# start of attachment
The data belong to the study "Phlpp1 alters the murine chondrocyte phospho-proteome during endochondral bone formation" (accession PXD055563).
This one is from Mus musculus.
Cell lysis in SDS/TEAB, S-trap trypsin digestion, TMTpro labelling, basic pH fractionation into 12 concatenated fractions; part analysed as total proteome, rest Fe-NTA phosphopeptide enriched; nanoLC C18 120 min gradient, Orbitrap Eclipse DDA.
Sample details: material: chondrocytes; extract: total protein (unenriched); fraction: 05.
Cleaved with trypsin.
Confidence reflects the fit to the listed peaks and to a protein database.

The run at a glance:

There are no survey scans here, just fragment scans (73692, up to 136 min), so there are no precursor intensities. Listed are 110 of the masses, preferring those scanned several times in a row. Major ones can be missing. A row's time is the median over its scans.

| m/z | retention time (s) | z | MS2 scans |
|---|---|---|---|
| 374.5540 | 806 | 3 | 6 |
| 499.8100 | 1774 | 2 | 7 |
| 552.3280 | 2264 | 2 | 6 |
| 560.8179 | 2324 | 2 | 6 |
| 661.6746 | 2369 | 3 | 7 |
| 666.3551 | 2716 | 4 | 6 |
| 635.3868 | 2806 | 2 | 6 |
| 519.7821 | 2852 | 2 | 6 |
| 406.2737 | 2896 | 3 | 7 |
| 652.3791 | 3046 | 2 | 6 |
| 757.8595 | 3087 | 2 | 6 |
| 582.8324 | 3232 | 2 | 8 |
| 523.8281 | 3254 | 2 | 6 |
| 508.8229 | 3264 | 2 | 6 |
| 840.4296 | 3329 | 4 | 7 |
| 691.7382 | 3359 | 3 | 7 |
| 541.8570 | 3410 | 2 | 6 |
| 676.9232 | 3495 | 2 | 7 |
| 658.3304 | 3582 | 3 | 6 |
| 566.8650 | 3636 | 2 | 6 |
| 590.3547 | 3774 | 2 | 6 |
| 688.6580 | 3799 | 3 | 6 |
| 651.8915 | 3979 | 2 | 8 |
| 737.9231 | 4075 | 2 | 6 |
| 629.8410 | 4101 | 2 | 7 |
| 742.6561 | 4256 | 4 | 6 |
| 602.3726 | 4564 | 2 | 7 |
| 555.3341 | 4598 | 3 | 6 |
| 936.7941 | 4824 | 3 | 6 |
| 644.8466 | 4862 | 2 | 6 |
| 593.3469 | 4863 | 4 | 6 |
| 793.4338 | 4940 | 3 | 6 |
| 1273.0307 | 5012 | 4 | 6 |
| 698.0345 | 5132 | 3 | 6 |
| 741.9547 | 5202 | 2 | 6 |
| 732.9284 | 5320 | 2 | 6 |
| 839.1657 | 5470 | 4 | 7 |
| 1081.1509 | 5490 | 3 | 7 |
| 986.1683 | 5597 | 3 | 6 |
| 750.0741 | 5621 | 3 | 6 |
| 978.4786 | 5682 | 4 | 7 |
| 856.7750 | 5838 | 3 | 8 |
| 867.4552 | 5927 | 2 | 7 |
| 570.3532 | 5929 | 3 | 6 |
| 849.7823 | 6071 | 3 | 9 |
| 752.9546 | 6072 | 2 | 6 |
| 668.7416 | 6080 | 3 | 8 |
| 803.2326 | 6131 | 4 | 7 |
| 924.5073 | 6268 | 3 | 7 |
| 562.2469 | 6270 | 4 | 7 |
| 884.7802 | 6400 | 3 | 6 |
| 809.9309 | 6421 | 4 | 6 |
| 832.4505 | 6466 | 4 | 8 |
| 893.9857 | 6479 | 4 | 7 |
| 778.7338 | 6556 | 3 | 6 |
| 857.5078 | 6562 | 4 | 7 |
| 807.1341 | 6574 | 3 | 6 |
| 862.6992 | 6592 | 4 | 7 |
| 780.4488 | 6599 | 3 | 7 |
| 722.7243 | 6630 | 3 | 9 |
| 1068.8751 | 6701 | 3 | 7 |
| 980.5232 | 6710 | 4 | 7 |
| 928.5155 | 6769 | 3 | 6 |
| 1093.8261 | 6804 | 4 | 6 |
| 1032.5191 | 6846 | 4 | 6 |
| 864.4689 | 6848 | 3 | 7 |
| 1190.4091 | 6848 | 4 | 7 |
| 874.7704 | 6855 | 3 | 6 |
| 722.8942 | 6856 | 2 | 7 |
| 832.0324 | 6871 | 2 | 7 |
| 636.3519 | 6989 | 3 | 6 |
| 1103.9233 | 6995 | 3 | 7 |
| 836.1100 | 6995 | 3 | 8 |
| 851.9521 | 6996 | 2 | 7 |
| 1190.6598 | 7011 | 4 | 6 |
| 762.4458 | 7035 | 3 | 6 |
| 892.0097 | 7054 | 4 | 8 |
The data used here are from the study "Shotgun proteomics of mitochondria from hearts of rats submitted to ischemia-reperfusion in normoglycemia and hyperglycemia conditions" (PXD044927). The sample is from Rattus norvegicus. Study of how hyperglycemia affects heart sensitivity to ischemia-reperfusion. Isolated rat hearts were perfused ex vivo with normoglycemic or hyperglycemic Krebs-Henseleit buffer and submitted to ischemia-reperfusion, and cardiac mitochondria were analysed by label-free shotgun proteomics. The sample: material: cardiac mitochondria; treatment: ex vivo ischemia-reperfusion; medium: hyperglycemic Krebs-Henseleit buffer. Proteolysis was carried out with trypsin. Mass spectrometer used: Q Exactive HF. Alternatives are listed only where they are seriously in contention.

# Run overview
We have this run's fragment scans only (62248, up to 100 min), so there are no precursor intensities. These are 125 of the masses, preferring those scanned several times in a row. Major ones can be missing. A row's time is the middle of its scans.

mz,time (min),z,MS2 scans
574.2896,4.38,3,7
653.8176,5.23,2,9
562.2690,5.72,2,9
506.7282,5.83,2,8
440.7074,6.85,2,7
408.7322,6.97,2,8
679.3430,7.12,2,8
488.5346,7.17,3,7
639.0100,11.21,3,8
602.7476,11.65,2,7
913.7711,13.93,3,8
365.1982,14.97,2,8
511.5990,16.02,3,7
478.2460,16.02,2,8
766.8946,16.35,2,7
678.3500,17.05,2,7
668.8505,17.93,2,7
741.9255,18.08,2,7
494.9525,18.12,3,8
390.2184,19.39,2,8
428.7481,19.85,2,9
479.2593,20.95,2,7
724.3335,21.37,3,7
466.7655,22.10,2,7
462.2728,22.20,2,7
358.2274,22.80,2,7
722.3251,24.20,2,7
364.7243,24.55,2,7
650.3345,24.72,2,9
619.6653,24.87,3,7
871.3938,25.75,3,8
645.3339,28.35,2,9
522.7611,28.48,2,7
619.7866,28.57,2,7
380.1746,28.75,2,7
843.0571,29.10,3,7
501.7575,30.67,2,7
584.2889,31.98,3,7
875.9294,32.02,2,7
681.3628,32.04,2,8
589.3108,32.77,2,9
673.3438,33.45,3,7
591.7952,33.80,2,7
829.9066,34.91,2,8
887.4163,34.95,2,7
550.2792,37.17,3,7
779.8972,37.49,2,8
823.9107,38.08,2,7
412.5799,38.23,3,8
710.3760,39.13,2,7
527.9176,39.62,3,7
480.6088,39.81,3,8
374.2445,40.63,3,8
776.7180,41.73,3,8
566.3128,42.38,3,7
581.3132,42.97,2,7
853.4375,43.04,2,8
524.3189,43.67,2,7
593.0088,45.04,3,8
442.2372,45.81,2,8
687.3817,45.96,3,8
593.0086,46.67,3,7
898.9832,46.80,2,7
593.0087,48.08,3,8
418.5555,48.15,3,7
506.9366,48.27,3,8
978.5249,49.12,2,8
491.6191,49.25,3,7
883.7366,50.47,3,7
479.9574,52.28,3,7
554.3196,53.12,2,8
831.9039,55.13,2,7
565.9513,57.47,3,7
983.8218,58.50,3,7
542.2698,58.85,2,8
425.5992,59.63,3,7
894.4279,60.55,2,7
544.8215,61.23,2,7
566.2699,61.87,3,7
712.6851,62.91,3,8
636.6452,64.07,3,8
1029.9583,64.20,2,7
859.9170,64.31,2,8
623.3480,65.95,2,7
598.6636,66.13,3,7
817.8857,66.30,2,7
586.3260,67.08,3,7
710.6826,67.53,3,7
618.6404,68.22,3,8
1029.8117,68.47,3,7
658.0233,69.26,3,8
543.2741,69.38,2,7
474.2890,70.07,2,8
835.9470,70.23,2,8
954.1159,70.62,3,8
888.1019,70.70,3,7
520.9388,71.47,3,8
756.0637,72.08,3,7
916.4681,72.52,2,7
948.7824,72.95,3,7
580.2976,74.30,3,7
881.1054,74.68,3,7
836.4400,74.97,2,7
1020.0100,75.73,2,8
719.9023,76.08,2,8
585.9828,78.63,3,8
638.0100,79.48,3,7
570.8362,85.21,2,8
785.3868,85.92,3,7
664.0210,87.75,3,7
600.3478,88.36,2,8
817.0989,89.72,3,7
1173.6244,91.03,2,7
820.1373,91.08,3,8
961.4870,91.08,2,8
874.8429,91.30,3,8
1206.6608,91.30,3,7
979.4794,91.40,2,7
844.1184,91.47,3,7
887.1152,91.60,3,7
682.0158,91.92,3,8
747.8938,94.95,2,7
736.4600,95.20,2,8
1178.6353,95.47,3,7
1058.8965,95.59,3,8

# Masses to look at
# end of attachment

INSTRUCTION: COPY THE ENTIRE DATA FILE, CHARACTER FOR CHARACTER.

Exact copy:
The data belong to the study "Phlpp1 alters the murine chondrocyte phospho-proteome during endochondral bone formation" (accession PXD055563).
This one is from Mus musculus.
Cell lysis in SDS/TEAB, S-trap trypsin digestion, TMTpro labelling, basic pH fractionation into 12 concatenated fractions; part analysed as total proteome, rest Fe-NTA phosphopeptide enriched; nanoLC C18 120 min gradient, Orbitrap Eclipse DDA.
Sample details: material: chondrocytes; extract: total protein (unenriched); fraction: 05.
Cleaved with trypsin.
Confidence reflects the fit to the listed peaks and to a protein database.

The run at a glance:

There are no survey scans here, just fragment scans (73692, up to 136 min), so there are no precursor intensities. Listed are 110 of the masses, preferring those scanned several times in a row. Major ones can be missing. A row's time is the median over its scans.

| m/z | retention time (s) | z | MS2 scans |
|---|---|---|---|
| 374.5540 | 806 | 3 | 6 |
| 499.8100 | 1774 | 2 | 7 |
| 552.3280 | 2264 | 2 | 6 |
| 560.8179 | 2324 | 2 | 6 |
| 661.6746 | 2369 | 3 | 7 |
| 666.3551 | 2716 | 4 | 6 |
| 635.3868 | 2806 | 2 | 6 |
| 519.7821 | 2852 | 2 | 6 |
| 406.2737 | 2896 | 3 | 7 |
| 652.3791 | 3046 | 2 | 6 |
| 757.8595 | 3087 | 2 | 6 |
| 582.8324 | 3232 | 2 | 8 |
| 523.8281 | 3254 | 2 | 6 |
| 508.8229 | 3264 | 2 | 6 |
| 840.4296 | 3329 | 4 | 7 |
| 691.7382 | 3359 | 3 | 7 |
| 541.8570 | 3410 | 2 | 6 |
| 676.9232 | 3495 | 2 | 7 |
| 658.3304 | 3582 | 3 | 6 |
| 566.8650 | 3636 | 2 | 6 |
| 590.3547 | 3774 | 2 | 6 |
| 688.6580 | 3799 | 3 | 6 |
| 651.8915 | 3979 | 2 | 8 |
| 737.9231 | 4075 | 2 | 6 |
| 629.8410 | 4101 | 2 | 7 |
| 742.6561 | 4256 | 4 | 6 |
| 602.3726 | 4564 | 2 | 7 |
| 555.3341 | 4598 | 3 | 6 |
| 936.7941 | 4824 | 3 | 6 |
| 644.8466 | 4862 | 2 | 6 |
| 593.3469 | 4863 | 4 | 6 |
| 793.4338 | 4940 | 3 | 6 |
| 1273.0307 | 5012 | 4 | 6 |
| 698.0345 | 5132 | 3 | 6 |
| 741.9547 | 5202 | 2 | 6 |
| 732.9284 | 5320 | 2 | 6 |
| 839.1657 | 5470 | 4 | 7 |
| 1081.1509 | 5490 | 3 | 7 |
| 986.1683 | 5597 | 3 | 6 |
| 750.0741 | 5621 | 3 | 6 |
| 978.4786 | 5682 | 4 | 7 |
| 856.7750 | 5838 | 3 | 8 |
| 867.4552 | 5927 | 2 | 7 |
| 570.3532 | 5929 | 3 | 6 |
| 849.7823 | 6071 | 3 | 9 |
| 752.9546 | 6072 | 2 | 6 |
| 668.7416 | 6080 | 3 | 8 |
| 803.2326 | 6131 | 4 | 7 |
| 924.5073 | 6268 | 3 | 7 |
| 562.2469 | 6270 | 4 | 7 |
| 884.7802 | 6400 | 3 | 6 |
| 809.9309 | 6421 | 4 | 6 |
| 832.4505 | 6466 | 4 | 8 |
| 893.9857 | 6479 | 4 | 7 |
| 778.7338 | 6556 | 3 | 6 |
| 857.5078 | 6562 | 4 | 7 |
| 807.1341 | 6574 | 3 | 6 |
| 862.6992 | 6592 | 4 | 7 |
| 780.4488 | 6599 | 3 | 7 |
| 722.7243 | 6630 | 3 | 9 |
| 1068.8751 | 6701 | 3 | 7 |
| 980.5232 | 6710 | 4 | 7 |
| 928.5155 | 6769 | 3 | 6 |
| 1093.8261 | 6804 | 4 | 6 |
| 1032.5191 | 6846 | 4 | 6 |
| 864.4689 | 6848 | 3 | 7 |
| 1190.4091 | 6848 | 4 | 7 |
| 874.7704 | 6855 | 3 | 6 |
| 722.8942 | 6856 | 2 | 7 |
| 832.0324 | 6871 | 2 | 7 |
| 636.3519 | 6989 | 3 | 6 |
| 1103.9233 | 6995 | 3 | 7 |
| 836.1100 | 6995 | 3 | 8 |
| 851.9521 | 6996 | 2 | 7 |
| 1190.6598 | 7011 | 4 | 6 |
| 762.4458 | 7035 | 3 | 6 |
| 892.0097 | 7054 | 4 | 8 |
The data used here are from the study "Shotgun proteomics of mitochondria from hearts of rats submitted to ischemia-reperfusion in normoglycemia and hyperglycemia conditions" (PXD044927). The sample is from Rattus norvegicus. Study of how hyperglycemia affects heart sensitivity to ischemia-reperfusion. Isolated rat hearts were perfused ex vivo with normoglycemic or hyperglycemic Krebs-Henseleit buffer and submitted to ischemia-reperfusion, and cardiac mitochondria were analysed by label-free shotgun proteomics. The sample: material: cardiac mitochondria; treatment: ex vivo ischemia-reperfusion; medium: hyperglycemic Krebs-Henseleit buffer. Proteolysis was carried out with trypsin. Mass spectrometer used: Q Exactive HF. Alternatives are listed only where they are seriously in contention.

# Run overview
We have this run's fragment scans only (62248, up to 100 min), so there are no precursor intensities. These are 125 of the masses, preferring those scanned several times in a row. Major ones can be missing. A row's time is the middle of its scans.

mz,time (min),z,MS2 scans
574.2896,4.38,3,7
653.8176,5.23,2,9
562.2690,5.72,2,9
506.7282,5.83,2,8
440.7074,6.85,2,7
408.7322,6.97,2,8
679.3430,7.12,2,8
488.5346,7.17,3,7
639.0100,11.21,3,8
602.7476,11.65,2,7
913.7711,13.93,3,8
365.1982,14.97,2,8
511.5990,16.02,3,7
478.2460,16.02,2,8
766.8946,16.35,2,7
678.3500,17.05,2,7
668.8505,17.93,2,7
741.9255,18.08,2,7
494.9525,18.12,3,8
390.2184,19.39,2,8
428.7481,19.85,2,9
479.2593,20.95,2,7
724.3335,21.37,3,7
466.7655,22.10,2,7
462.2728,22.20,2,7
358.2274,22.80,2,7
722.3251,24.20,2,7
364.7243,24.55,2,7
650.3345,24.72,2,9
619.6653,24.87,3,7
871.3938,25.75,3,8
645.3339,28.35,2,9
522.7611,28.48,2,7
619.7866,28.57,2,7
380.1746,28.75,2,7
843.0571,29.10,3,7
501.7575,30.67,2,7
584.2889,31.98,3,7
875.9294,32.02,2,7
681.3628,32.04,2,8
589.3108,32.77,2,9
673.3438,33.45,3,7
591.7952,33.80,2,7
829.9066,34.91,2,8
887.4163,34.95,2,7
550.2792,37.17,3,7
779.8972,37.49,2,8
823.9107,38.08,2,7
412.5799,38.23,3,8
710.3760,39.13,2,7
527.9176,39.62,3,7
480.6088,39.81,3,8
374.2445,40.63,3,8
776.7180,41.73,3,8
566.3128,42.38,3,7
581.3132,42.97,2,7
853.4375,43.04,2,8
524.3189,43.67,2,7
593.0088,45.04,3,8
442.2372,45.81,2,8
687.3817,45.96,3,8
593.0086,46.67,3,7
898.9832,46.80,2,7
593.0087,48.08,3,8
418.5555,48.15,3,7
506.9366,48.27,3,8
978.5249,49.12,2,8
491.6191,49.25,3,7
883.7366,50.47,3,7
479.9574,52.28,3,7
554.3196,53.12,2,8
831.9039,55.13,2,7
565.9513,57.47,3,7
983.8218,58.50,3,7
542.2698,58.85,2,8
425.5992,59.63,3,7
894.4279,60.55,2,7
544.8215,61.23,2,7
566.2699,61.87,3,7
712.6851,62.91,3,8
636.6452,64.07,3,8
1029.9583,64.20,2,7
859.9170,64.31,2,8
623.3480,65.95,2,7
598.6636,66.13,3,7
817.8857,66.30,2,7
586.3260,67.08,3,7
710.6826,67.53,3,7
618.6404,68.22,3,8
1029.8117,68.47,3,7
658.0233,69.26,3,8
543.2741,69.38,2,7
474.2890,70.07,2,8
835.9470,70.23,2,8
954.1159,70.62,3,8
888.1019,70.70,3,7
520.9388,71.47,3,8
756.0637,72.08,3,7
916.4681,72.52,2,7
948.7824,72.95,3,7
580.2976,74.30,3,7
881.1054,74.68,3,7
836.4400,74.97,2,7
1020.0100,75.73,2,8
719.9023,76.08,2,8
585.9828,78.63,3,8
638.0100,79.48,3,7
570.8362,85.21,2,8
785.3868,85.92,3,7
664.0210,87.75,3,7
600.3478,88.36,2,8
817.0989,89.72,3,7
1173.6244,91.03,2,7
820.1373,91.08,3,8
961.4870,91.08,2,8
874.8429,91.30,3,8
1206.6608,91.30,3,7
979.4794,91.40,2,7
844.1184,91.47,3,7
887.1152,91.60,3,7
682.0158,91.92,3,8
747.8938,94.95,2,7
736.4600,95.20,2,8
1178.6353,95.47,3,7
1058.8965,95.59,3,8

# Masses to look at